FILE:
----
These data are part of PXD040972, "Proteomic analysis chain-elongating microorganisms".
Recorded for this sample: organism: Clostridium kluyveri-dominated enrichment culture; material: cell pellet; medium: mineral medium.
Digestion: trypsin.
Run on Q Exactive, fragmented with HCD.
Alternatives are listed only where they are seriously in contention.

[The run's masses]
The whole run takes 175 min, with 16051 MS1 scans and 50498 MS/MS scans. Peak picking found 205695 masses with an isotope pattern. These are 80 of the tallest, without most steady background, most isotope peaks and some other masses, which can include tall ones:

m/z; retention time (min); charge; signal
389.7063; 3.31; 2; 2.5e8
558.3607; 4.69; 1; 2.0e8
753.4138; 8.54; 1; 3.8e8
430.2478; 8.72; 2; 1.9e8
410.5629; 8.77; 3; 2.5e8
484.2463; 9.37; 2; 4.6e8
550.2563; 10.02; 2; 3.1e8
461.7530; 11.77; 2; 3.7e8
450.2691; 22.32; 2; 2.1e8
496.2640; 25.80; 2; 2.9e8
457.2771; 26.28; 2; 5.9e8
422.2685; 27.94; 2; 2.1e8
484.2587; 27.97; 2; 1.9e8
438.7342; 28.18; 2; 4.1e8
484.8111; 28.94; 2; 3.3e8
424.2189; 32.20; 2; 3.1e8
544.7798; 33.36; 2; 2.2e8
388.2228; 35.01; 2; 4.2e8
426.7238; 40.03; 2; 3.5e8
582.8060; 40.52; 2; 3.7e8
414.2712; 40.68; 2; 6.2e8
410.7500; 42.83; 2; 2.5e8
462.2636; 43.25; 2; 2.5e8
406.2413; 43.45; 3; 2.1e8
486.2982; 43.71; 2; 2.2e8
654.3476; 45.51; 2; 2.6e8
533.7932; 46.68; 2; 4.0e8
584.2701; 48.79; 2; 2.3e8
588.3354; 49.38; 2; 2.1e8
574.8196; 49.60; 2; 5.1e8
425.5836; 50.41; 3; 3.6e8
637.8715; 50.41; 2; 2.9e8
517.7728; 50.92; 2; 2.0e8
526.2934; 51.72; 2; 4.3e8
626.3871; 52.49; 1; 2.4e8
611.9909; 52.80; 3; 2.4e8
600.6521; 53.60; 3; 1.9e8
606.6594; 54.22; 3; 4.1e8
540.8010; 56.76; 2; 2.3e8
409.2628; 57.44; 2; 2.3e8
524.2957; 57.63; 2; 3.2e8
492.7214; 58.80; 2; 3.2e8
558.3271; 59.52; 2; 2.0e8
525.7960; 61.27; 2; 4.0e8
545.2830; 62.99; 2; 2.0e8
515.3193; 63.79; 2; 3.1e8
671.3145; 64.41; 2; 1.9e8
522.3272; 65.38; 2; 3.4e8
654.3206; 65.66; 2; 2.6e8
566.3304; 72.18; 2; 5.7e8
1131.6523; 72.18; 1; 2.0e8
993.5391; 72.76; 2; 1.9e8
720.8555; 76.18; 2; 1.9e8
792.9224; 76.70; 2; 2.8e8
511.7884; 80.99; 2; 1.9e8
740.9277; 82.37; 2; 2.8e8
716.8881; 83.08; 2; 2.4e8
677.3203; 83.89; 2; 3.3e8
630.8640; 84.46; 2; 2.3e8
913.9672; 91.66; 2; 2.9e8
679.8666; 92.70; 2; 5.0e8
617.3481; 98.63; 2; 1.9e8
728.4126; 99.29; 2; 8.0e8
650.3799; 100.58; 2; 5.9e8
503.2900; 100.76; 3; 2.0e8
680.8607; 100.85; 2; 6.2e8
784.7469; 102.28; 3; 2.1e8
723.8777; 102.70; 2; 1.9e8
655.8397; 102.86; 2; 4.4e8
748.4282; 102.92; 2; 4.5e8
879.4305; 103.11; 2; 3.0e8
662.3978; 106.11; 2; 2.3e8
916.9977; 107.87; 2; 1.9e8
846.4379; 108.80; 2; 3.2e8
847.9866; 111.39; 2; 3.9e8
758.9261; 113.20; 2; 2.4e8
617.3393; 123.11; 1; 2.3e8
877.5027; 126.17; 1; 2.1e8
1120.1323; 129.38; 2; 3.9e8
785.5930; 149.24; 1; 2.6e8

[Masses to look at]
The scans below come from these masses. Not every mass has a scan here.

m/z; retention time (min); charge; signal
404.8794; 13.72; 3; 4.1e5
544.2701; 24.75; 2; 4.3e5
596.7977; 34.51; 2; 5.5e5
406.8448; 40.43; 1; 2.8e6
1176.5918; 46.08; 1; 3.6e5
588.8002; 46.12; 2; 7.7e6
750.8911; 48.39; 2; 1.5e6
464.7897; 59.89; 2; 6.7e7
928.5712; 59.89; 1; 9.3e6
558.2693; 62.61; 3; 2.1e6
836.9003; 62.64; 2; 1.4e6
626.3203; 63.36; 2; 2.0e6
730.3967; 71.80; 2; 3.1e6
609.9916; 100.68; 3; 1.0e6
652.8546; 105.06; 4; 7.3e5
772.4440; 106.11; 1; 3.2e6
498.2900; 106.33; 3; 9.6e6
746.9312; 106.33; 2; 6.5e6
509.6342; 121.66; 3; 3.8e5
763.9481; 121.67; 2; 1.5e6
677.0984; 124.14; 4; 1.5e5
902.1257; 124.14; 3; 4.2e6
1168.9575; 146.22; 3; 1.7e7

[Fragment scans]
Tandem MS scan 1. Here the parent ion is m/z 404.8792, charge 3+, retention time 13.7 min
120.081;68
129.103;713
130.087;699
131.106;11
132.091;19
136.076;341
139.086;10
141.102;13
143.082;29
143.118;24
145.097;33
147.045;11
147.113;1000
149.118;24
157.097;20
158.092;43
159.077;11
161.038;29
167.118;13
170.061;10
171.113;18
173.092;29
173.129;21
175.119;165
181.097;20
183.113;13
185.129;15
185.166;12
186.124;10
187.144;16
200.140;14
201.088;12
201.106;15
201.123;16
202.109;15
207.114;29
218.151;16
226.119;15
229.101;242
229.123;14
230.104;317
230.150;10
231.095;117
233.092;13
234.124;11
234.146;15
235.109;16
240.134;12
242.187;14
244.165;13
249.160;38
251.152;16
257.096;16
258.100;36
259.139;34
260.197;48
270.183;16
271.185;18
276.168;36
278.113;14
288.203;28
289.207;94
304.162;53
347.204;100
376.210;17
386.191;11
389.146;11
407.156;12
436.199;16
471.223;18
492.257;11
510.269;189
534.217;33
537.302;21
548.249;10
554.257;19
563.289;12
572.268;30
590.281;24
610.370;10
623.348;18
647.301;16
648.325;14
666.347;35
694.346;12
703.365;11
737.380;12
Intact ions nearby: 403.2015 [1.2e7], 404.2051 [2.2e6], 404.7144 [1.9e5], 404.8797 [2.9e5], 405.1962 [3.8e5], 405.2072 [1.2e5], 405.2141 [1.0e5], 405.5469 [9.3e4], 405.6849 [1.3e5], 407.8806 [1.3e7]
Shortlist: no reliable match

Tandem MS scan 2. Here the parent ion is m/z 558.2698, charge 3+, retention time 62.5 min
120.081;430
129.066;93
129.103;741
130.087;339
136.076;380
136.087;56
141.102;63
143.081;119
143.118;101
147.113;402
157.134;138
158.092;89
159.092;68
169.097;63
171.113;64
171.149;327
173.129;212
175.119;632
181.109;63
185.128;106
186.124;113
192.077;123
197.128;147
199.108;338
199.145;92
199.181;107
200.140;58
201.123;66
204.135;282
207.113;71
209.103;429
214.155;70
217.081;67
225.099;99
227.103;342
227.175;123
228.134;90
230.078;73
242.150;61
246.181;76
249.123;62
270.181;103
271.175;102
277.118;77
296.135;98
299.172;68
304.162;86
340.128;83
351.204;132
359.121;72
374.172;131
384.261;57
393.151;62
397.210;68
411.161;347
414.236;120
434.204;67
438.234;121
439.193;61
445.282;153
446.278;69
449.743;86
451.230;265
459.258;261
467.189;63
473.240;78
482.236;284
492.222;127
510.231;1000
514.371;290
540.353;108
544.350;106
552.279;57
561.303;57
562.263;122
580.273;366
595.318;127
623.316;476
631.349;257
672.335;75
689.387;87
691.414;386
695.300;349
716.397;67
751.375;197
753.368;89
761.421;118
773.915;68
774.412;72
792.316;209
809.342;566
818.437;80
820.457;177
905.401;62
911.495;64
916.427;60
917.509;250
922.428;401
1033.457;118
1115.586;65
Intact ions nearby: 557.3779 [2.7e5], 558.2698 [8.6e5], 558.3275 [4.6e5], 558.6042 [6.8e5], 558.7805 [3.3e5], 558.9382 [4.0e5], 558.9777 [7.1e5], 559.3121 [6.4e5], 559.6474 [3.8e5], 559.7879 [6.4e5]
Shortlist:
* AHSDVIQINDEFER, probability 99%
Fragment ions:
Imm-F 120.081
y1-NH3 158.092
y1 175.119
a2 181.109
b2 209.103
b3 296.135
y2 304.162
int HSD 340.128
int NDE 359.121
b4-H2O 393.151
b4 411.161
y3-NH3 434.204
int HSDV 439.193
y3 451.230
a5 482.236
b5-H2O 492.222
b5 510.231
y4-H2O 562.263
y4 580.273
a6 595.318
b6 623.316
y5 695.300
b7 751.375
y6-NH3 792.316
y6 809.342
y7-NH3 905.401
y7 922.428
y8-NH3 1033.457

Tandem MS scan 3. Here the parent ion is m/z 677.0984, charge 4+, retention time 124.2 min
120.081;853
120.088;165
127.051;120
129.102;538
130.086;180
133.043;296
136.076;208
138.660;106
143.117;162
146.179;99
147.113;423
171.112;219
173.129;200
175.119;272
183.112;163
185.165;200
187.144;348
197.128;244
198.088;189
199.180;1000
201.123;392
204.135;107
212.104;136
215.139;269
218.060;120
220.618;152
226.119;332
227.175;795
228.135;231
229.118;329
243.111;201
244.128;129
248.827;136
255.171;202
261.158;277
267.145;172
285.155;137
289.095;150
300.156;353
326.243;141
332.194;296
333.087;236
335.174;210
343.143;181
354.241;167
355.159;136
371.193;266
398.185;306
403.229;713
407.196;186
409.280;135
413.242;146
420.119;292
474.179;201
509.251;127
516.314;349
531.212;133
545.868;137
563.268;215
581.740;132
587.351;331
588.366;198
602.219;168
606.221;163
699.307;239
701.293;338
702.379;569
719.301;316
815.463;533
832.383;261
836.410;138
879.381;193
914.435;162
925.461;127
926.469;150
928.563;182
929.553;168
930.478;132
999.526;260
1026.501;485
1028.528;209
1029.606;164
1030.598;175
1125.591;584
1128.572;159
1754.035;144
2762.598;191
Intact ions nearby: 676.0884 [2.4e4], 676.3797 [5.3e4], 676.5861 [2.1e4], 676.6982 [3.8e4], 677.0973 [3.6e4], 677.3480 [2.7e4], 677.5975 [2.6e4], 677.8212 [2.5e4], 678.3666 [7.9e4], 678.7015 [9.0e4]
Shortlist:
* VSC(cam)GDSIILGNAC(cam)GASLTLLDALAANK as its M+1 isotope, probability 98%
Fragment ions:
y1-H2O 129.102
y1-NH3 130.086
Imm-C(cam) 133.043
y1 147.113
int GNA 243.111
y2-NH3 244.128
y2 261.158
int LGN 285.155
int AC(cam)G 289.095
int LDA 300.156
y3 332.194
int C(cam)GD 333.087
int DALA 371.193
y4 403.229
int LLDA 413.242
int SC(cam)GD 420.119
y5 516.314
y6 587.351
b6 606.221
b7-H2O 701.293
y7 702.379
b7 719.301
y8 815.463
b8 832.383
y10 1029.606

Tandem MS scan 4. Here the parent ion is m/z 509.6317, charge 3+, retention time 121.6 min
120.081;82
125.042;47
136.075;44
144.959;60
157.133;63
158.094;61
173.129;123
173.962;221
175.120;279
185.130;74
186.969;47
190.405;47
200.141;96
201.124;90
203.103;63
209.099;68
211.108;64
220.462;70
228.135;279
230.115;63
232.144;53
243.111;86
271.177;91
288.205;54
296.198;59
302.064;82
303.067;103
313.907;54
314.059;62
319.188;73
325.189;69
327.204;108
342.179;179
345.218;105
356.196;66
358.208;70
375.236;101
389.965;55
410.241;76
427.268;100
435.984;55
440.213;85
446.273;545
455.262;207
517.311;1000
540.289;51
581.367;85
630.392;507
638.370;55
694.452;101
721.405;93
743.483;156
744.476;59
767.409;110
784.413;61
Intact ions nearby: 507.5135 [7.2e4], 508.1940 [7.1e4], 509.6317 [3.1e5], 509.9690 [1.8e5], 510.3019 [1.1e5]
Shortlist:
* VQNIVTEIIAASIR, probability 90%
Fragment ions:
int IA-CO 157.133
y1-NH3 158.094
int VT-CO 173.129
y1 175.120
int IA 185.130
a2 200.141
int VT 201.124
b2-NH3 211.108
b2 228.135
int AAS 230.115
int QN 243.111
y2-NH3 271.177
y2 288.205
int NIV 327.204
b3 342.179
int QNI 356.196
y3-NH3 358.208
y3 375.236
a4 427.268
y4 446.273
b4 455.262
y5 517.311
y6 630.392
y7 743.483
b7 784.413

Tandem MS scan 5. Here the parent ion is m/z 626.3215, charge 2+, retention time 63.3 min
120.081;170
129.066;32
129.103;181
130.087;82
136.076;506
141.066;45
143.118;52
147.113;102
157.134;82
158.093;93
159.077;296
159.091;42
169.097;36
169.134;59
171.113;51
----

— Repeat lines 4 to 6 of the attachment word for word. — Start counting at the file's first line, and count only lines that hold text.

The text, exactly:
Run on Q Exactive, fragmented with HCD.
Alternatives are listed only where they are seriously in contention.

[The run's masses]